The special relationship forged between the United Nations and the people of Somalia-a relationship bound up with the history of this Organization itself – will not, I am confident, be allowed to rust away. I am sure that, on the contrary, in the matter of economic, social, and educational aid to the Republic of Somalia, this Organization has a most important role to play in the future in cooperation with the leaders of the newly independent State.
My delegation was happy to see Mr. Stavropoulos in Mogadiscio at the moment of independence as the representative of the Secretary-General, and we hope that appropriate arrangements will be made to ensure that the advice and the assistance of the United Nations are available to the new State.
We are dealing today with the application for membership of the Republic of Somalia, but I hope that it will be thought appropriate if I speak particularly of that part of the Republic with which we in the United Kingdom have had long and friendly connexions and which is less familiar to the United Nations than the former Trust Territory.
It was in 1827 that the first treaty between a Somali tribe and the United Kingdom was signed. By 1887 a series of treaties guaranteeing British protection to various Somali tribes had been signed, and the Somali Protectorate was administered by the United Kingdom until 26 June 1960. I should like to give a brief sketch of some of the main aspects of this land – that is, the land with which we have had special connexions.
Somaliland lies on the southern shores of the Gulf of Aden. Along the coast are flat maritime plains which rise steeply to the highlands, comprising a great mountain range and extensive plateau areas more than 2,000 feet above sea-level, which provide the principal pastures of the country. The population of the former Somaliland, mainly nomadic, is estimated at about 650,000 persons – almost one-third of the population of the new Republic.
The economy is principally pastoral. Animal husbandry is much the most important single source of wealth and there is considerable export trade in animals on the hoof and skins. There is also an agricultural industry of increasing importance.
Her Majesty’s Government, during its period of responsibility for the Somaliland Protectorate, sought to help to develop the basic framework of services and facilities necessary for communications, for production, and for social well-being. In addition to an annual grant-in-aid for the budget of the Protectorate, it contributed considerable sums to development. In the last four years alone, some £2.5 million was made available.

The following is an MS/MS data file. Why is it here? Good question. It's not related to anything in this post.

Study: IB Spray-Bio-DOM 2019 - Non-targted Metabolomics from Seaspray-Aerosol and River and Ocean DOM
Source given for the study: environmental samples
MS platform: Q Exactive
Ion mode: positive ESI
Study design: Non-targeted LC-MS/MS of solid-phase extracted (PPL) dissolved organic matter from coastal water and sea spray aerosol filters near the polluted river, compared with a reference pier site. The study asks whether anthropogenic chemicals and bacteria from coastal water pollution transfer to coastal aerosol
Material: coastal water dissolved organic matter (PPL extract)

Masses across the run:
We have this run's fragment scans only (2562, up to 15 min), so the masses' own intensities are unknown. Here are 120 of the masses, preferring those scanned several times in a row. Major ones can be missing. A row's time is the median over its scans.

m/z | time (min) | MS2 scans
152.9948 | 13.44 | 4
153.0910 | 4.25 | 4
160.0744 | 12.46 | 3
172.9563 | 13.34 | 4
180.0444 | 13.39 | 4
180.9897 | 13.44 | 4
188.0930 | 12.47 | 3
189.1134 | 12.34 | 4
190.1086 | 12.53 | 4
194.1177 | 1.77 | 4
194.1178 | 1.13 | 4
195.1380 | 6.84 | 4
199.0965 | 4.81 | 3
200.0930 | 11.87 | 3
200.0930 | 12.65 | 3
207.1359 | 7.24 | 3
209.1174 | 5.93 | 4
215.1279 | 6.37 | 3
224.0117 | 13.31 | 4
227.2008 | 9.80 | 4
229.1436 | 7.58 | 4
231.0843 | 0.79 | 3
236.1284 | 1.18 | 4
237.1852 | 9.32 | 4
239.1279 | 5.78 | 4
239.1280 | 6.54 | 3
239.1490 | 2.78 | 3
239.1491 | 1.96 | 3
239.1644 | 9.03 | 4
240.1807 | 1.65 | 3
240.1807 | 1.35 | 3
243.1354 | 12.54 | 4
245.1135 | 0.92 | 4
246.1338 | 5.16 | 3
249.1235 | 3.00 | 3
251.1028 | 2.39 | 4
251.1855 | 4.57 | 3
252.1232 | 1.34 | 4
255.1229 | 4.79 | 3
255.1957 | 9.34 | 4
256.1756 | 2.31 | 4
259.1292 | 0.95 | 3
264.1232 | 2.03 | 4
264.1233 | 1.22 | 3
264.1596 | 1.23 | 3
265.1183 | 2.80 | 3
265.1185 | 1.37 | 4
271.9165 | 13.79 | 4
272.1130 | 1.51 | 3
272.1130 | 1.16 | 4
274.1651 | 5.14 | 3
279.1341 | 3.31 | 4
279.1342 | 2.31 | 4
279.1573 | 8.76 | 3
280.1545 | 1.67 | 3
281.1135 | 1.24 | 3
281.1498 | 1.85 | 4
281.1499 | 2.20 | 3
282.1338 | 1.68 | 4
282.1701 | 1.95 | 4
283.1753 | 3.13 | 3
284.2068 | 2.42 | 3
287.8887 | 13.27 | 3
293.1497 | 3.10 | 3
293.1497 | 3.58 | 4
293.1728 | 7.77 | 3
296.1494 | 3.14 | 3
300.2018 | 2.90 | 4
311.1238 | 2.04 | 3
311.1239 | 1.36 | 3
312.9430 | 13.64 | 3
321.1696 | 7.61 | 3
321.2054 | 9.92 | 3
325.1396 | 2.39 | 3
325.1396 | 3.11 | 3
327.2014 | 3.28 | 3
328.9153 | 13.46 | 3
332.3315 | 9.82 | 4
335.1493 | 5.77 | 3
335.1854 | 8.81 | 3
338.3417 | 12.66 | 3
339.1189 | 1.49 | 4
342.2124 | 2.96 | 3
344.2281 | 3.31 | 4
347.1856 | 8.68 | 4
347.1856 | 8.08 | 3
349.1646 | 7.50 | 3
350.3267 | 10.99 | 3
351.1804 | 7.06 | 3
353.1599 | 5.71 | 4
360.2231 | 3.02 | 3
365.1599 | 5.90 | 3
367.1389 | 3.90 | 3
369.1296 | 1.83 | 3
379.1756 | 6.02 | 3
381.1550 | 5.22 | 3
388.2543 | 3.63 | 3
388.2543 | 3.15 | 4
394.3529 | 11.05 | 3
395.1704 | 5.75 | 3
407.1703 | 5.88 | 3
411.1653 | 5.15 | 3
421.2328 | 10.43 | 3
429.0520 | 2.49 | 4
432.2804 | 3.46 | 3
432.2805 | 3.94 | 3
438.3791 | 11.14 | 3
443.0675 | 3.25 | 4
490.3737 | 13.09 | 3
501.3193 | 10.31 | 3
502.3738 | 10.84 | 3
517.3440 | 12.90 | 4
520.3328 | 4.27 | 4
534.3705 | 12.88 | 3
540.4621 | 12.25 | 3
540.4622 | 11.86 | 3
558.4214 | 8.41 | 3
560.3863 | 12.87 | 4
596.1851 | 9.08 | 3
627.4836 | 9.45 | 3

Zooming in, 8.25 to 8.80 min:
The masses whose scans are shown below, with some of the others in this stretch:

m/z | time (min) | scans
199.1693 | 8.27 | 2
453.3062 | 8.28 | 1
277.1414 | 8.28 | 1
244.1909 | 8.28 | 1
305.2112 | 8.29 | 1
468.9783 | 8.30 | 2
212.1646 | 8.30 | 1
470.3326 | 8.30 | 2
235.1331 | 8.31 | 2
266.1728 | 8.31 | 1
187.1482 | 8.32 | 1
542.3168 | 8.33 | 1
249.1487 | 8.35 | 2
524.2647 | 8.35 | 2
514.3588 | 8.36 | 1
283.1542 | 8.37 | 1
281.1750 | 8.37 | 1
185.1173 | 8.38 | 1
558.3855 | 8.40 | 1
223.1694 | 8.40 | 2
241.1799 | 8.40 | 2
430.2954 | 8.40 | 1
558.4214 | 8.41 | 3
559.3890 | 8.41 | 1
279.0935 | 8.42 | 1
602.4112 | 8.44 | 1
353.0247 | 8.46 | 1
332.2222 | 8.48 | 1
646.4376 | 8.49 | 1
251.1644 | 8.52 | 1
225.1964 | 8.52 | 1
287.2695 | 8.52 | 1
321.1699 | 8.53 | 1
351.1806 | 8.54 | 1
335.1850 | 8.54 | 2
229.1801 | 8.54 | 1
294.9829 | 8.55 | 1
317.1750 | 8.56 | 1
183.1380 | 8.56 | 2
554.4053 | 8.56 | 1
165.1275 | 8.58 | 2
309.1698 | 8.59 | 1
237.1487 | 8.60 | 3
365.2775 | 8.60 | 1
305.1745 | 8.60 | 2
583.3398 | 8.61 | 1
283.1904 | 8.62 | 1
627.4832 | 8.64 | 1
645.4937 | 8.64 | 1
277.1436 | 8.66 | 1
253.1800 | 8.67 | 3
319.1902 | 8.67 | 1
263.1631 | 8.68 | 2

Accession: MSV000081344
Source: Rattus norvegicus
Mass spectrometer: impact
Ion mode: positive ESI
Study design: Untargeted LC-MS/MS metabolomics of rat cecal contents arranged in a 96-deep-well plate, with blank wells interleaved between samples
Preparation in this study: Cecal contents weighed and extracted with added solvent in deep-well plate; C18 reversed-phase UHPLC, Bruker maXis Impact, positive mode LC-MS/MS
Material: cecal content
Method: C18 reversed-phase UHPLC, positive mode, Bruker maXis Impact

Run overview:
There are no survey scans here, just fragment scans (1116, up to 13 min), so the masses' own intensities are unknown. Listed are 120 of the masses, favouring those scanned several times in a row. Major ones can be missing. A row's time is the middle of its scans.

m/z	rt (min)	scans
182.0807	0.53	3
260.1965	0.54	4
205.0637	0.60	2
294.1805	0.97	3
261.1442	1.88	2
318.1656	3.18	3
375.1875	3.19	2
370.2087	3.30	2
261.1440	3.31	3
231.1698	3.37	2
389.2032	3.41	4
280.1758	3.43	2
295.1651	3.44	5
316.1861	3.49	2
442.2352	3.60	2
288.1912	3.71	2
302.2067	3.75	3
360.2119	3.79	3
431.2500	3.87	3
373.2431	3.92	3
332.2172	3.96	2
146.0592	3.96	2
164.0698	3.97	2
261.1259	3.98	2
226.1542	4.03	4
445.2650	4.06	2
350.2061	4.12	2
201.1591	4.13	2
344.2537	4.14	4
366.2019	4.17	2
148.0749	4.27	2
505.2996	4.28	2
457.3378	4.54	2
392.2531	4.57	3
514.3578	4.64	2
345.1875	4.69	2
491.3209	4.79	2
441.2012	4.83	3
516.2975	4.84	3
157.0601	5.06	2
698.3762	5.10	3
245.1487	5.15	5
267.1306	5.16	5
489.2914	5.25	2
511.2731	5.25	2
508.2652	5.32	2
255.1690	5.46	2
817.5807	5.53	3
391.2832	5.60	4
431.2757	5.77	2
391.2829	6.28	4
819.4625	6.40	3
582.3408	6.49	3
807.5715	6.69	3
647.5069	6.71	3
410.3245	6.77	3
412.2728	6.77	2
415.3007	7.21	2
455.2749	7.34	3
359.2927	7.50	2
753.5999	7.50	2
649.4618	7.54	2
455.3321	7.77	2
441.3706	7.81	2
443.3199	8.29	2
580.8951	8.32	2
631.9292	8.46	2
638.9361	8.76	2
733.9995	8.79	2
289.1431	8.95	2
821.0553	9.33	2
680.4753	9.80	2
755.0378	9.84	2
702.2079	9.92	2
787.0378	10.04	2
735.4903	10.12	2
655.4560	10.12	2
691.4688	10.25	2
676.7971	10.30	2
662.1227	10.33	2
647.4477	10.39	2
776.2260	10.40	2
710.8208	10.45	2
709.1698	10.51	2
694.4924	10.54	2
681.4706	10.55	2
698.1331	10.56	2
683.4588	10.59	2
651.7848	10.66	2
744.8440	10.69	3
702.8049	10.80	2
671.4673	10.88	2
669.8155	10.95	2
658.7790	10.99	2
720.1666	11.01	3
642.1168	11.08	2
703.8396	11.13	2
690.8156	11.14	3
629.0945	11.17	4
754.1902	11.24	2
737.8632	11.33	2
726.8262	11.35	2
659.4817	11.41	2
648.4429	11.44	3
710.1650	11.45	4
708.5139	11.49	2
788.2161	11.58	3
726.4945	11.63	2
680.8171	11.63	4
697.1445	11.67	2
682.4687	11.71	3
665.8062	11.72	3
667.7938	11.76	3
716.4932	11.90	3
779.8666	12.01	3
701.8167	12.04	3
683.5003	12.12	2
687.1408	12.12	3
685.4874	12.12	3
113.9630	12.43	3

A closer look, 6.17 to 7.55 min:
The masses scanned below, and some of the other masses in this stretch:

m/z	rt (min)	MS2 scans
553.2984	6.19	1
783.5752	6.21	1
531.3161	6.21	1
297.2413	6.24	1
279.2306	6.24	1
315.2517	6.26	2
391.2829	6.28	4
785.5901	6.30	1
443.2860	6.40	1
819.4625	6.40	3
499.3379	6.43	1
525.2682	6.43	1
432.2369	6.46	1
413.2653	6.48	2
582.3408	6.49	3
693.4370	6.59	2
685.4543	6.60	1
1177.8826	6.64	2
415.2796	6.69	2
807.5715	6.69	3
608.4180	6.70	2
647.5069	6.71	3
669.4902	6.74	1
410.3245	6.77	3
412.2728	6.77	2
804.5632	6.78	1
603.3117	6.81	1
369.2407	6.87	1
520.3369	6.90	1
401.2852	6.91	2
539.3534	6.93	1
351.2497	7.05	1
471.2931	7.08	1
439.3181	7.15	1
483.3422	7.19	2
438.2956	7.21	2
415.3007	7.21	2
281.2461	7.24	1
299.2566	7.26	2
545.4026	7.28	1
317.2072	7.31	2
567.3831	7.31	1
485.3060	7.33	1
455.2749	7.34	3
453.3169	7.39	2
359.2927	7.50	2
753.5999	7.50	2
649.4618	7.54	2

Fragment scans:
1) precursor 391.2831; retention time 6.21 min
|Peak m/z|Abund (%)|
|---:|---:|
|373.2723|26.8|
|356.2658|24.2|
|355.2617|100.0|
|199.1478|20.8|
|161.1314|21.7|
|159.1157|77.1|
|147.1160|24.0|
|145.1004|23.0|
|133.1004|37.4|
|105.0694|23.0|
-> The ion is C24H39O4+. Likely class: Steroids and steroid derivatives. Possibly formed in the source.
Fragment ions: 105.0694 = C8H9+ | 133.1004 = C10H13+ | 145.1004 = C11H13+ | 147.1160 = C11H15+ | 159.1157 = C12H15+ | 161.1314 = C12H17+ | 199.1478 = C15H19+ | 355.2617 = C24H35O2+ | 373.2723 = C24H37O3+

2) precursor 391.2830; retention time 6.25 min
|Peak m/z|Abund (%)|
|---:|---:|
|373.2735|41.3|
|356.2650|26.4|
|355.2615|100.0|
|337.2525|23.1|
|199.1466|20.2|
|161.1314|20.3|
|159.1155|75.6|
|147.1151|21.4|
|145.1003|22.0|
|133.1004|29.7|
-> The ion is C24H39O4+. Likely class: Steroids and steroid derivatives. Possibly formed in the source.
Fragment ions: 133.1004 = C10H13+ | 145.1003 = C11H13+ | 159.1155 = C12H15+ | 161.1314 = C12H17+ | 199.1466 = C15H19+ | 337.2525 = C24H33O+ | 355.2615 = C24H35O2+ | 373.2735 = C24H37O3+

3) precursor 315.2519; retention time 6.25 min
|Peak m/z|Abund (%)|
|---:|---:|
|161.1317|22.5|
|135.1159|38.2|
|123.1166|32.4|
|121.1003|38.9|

It would, I think, be appropriate to mention here that Somaliland already has firsthand experience of some aspects of the work of the United Nations, since the World Health Organization and the United Nations Children’s Fund have helped in making surveys there in connexion with particular diseases. We very much appreciate this assistance.
These have been the sinews of nationhood which we have helped to develop during our period of responsibility. Her Majesty’s Government in the United Kingdom has drawn great satisfaction from the fact that the political evolution of the Somaliland Protectorate has resulted largely from the initiative of the people of Somaliland themselves, who have shown themselves so ready and able to assume the responsibilities of statehood.
It may be useful to the Council if I briefly describe the course of recent steps which led to the attainment of nationhood last week. Executive and Legislative Councils were established in the Protectorate in 1955 and first met in May 1957. The first elections were held in March 1959.
The Secretary of State for the Colonies had announced on 9 February 1959, in the Legislative Council, that an unofficial majority would be introduced in both the Executive and the Legislative Councils in 1960 and that thereafter such further constitutional steps as were necessary would lead to early self-government.
A new Constitution was accordingly introduced early this year, providing for an almost entirely elected Legislature. In the elections on 17 February, Somali candidates were returned, in a heavy poll, for all the elected seats, and a coalition under Mr. Mohamed Haji Ibrahim Egal held all but one seat. The way ahead was clear.